Calories Burned in Resting Vs. Exercise

By Natasha Hochlowski

If you're trying to lose weight, you may be tempted to eat a healthier diet rather than rev up your workout. And while diet is important, diet alone won't burn those extra calories quickly. Your body burns calories even while you're sleeping, and the more lean muscle you have, the more calories you'll burn at rest. The most efficient way to burn the extra calories that will eventually lead to weight loss is through aerobic exercise, such as walking, biking and swimming, according to MayoClinic.com.

Calories Burned Resting

If you remain at rest for one hour -- sitting and performing little to no activity -- you'll burn approximately 50 calories if you weigh 125 pounds, around 60 calories if you weigh 155 pounds and 70 calories if you weigh 185 pounds. This is only slightly higher than the calories burned while sleeping for one hour -- 40 calories if you weigh 125 pounds, 50 calories if you weigh 155 pounds and 60 calories if you weigh 185 pounds.

Calories Burned Performing Moderate Exercise

Calories burned during exercise vary with the level of intensity and the type of exercise performed. For one hour of brisk walking or jogging, you'll burn around 360 calories if you weigh 125 pounds, about 450 calories if you weigh 155 pounds and 530 calories if you weigh 185 pounds. If you bike at a moderate pace for an hour, you'll burn around 420 calories if you weigh 125 pounds, 520 calories if you weigh 155 pounds and 620 calories if you weigh 185 pounds.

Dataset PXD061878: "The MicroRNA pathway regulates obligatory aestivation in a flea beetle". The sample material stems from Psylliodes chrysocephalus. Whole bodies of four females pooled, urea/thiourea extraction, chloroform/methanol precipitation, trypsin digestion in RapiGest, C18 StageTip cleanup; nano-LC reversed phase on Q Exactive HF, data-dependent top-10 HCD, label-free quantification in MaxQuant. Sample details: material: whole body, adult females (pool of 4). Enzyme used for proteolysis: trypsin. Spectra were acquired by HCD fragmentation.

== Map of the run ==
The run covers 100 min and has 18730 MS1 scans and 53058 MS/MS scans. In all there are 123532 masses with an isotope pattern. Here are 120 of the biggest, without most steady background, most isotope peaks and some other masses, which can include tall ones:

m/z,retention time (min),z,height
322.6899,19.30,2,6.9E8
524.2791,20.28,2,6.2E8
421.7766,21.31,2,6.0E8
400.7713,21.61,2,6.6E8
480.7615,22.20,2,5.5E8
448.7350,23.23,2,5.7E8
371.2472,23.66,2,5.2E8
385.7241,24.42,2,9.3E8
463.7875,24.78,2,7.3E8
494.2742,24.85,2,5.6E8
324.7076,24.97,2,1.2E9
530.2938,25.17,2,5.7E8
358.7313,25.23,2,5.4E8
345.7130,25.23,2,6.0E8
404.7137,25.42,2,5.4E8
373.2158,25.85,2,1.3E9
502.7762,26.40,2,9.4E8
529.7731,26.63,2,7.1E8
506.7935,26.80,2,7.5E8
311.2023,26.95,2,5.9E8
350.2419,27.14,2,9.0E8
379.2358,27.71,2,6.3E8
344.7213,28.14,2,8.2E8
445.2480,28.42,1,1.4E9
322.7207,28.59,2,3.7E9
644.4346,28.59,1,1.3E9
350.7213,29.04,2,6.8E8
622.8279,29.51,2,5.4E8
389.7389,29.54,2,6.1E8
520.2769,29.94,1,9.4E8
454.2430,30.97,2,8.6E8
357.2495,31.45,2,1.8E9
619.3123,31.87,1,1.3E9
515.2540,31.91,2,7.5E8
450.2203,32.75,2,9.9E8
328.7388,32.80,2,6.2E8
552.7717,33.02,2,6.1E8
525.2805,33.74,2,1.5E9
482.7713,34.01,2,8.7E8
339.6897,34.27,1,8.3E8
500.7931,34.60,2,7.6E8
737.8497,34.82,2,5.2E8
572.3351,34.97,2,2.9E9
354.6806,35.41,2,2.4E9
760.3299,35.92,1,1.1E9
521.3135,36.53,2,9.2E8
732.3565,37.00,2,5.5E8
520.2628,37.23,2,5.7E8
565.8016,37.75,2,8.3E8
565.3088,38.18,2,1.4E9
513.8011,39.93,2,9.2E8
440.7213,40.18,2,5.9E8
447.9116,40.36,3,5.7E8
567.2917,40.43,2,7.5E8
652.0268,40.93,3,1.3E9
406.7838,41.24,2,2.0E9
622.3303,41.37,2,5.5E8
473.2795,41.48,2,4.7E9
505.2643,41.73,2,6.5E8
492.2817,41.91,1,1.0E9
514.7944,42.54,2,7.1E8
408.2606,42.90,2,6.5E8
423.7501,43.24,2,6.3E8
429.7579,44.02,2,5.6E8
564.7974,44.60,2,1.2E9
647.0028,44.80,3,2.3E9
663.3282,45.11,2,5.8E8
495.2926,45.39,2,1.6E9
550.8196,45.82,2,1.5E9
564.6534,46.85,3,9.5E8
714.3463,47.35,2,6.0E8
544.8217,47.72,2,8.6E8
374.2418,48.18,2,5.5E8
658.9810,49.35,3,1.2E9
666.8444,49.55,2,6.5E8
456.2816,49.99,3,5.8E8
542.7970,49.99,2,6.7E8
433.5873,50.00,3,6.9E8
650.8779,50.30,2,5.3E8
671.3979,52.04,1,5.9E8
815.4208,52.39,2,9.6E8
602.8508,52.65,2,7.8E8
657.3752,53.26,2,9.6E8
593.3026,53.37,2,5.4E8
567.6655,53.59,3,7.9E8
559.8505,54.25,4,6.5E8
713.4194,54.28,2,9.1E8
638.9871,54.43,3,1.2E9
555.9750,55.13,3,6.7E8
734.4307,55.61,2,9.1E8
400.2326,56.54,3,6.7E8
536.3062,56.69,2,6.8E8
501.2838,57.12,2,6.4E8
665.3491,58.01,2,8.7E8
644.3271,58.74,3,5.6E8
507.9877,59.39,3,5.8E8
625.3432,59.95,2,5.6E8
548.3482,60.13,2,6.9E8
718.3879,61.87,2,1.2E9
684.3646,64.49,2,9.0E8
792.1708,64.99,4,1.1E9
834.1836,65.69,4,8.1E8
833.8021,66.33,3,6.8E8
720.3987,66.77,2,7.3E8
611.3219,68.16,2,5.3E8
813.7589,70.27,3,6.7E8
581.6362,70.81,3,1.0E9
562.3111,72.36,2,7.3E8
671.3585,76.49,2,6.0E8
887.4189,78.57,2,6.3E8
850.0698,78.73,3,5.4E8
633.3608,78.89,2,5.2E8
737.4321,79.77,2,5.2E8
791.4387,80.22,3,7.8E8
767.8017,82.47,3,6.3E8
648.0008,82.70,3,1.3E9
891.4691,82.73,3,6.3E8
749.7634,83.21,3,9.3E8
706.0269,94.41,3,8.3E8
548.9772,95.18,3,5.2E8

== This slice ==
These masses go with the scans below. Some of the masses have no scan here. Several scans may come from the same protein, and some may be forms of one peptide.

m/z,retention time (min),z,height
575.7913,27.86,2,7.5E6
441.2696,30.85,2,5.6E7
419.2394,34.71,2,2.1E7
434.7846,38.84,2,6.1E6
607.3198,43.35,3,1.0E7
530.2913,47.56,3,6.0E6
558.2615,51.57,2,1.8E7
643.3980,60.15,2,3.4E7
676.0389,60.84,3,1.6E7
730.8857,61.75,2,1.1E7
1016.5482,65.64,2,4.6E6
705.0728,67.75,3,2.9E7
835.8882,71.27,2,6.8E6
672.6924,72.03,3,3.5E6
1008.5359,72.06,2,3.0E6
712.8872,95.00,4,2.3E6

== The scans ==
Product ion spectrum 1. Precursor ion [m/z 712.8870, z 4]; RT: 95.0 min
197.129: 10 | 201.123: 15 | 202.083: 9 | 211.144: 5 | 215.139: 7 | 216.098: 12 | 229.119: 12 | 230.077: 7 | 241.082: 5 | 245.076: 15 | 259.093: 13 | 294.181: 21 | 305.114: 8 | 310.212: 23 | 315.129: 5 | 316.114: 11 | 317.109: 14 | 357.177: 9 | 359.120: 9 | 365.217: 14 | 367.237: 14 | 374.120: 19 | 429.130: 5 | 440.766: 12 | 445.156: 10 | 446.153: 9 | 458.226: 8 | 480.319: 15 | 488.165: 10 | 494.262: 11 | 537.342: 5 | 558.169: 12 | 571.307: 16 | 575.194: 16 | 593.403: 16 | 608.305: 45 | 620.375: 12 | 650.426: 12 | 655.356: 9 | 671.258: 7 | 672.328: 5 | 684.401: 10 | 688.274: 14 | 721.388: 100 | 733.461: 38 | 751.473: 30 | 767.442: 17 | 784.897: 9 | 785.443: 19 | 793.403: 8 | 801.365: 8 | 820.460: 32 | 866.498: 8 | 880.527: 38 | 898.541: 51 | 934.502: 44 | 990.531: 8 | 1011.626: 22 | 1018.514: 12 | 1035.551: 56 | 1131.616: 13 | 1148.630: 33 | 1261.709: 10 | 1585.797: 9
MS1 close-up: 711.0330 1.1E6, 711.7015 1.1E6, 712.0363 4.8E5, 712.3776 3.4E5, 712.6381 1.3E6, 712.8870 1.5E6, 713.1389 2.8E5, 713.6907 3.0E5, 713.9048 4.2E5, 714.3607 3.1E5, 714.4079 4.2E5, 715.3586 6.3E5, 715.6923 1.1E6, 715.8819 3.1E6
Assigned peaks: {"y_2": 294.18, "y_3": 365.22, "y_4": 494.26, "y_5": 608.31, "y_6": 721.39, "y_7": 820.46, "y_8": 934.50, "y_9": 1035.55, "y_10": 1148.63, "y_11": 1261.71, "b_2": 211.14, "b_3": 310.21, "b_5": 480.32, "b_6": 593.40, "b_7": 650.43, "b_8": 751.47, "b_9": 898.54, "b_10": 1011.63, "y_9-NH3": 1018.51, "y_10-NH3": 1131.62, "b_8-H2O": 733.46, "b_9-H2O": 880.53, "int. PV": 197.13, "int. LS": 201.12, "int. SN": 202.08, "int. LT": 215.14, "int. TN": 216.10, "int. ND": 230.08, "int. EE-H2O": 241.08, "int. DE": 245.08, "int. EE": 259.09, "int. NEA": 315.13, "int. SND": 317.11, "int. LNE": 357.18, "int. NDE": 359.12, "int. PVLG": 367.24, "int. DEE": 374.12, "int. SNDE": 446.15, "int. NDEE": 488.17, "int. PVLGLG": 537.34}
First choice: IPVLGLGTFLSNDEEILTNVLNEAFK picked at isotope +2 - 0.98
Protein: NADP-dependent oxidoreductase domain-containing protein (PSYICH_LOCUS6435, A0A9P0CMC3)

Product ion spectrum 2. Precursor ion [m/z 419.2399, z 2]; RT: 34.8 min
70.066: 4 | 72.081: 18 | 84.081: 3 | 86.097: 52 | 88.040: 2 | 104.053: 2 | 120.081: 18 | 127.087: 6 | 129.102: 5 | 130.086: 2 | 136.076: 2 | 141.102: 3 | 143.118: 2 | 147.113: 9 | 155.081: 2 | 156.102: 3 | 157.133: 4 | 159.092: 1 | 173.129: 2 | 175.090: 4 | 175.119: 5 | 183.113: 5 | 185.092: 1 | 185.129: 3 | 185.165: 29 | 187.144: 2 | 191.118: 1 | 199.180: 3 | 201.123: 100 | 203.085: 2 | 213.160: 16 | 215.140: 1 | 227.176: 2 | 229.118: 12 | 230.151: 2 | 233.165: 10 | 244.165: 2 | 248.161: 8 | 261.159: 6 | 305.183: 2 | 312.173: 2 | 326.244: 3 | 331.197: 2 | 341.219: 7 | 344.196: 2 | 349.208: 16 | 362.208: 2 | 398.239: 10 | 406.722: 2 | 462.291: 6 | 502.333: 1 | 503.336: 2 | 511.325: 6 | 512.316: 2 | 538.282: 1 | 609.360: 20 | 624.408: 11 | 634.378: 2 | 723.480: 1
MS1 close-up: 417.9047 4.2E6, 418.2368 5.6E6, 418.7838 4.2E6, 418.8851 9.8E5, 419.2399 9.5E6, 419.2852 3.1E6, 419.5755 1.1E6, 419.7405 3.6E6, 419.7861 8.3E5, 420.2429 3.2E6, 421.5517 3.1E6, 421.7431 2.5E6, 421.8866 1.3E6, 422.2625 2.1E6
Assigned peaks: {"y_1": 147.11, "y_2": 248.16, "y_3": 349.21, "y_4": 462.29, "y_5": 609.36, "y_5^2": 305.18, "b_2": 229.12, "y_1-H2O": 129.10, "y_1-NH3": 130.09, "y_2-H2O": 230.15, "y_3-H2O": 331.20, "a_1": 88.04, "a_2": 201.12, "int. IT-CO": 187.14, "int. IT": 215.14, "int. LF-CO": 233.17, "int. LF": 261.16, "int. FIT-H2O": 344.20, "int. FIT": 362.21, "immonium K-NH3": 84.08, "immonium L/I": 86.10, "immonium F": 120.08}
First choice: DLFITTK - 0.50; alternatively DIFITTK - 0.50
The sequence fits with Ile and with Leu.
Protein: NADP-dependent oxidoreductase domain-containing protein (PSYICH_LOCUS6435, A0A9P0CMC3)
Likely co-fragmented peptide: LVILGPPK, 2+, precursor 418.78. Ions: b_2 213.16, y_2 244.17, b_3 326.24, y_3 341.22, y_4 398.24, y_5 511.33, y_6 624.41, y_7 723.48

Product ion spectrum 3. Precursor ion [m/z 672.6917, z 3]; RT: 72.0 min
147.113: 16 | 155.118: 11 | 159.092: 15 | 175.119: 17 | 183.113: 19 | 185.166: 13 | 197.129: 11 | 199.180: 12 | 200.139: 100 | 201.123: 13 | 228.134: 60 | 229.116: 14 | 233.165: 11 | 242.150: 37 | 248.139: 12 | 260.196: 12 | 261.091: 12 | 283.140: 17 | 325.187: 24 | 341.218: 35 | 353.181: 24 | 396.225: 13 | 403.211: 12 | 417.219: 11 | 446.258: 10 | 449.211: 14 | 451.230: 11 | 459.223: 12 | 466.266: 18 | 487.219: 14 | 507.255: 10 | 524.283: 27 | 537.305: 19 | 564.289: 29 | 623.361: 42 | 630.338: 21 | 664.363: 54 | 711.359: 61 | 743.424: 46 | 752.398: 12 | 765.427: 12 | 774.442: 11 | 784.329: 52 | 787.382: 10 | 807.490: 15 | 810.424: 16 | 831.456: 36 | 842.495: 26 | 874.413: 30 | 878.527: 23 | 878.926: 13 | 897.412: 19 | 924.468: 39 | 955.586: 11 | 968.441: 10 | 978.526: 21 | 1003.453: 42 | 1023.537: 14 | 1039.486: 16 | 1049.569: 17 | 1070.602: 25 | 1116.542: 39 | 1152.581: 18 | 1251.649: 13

Calories Burned Performing Vigorous Exercise

If you're able to run at a pace of 6 mph for one hour -- a 10-minute mile-- you'll burn around 600 calories if you weigh 125 pounds, 740 calories if you weigh 155 pounds and 890 calories if you weigh 185 pounds. If you bike at a vigorous pace of between 16 and 19 mph, you'll burn 720 calories if you weigh 125 pounds, 890 calories if you weigh 155 pounds and 1,070 calories if you weigh 185 pounds.

Exercise Intensity

More vigorous exercise means more calories burned. To determine how hard you're working out, try the "talk test," as recommended by the President's Council on Fitness, Sports & Nutrition. If you can speak several sentences without much difficulty, you're exercising at an easy to moderate pace. If it's hard to get more than a few words out, you've reached a vigorous level of activity.

Considerations

Depending on your metabolism, you may continue to burn calories after exercising -- sometimes even 14 hours later, according to a 2011 American College of Sports Medicine article. The calories that you burn performing various activities also depend on your height, weight, gender, body composition and level of fitness. To develop a calorie-burning exercise plan that meets your body's needs, speak to your physician or trainer.

References

About the Author

Natasha Hochlowski holds a dual B.S. in chemistry and writing from Loyola University Maryland. She has been writing professionally since 2007, frequently contributing to "The Journal of Young Investigators," and has worked as a technical writer/editor for several major pharmaceutical companies.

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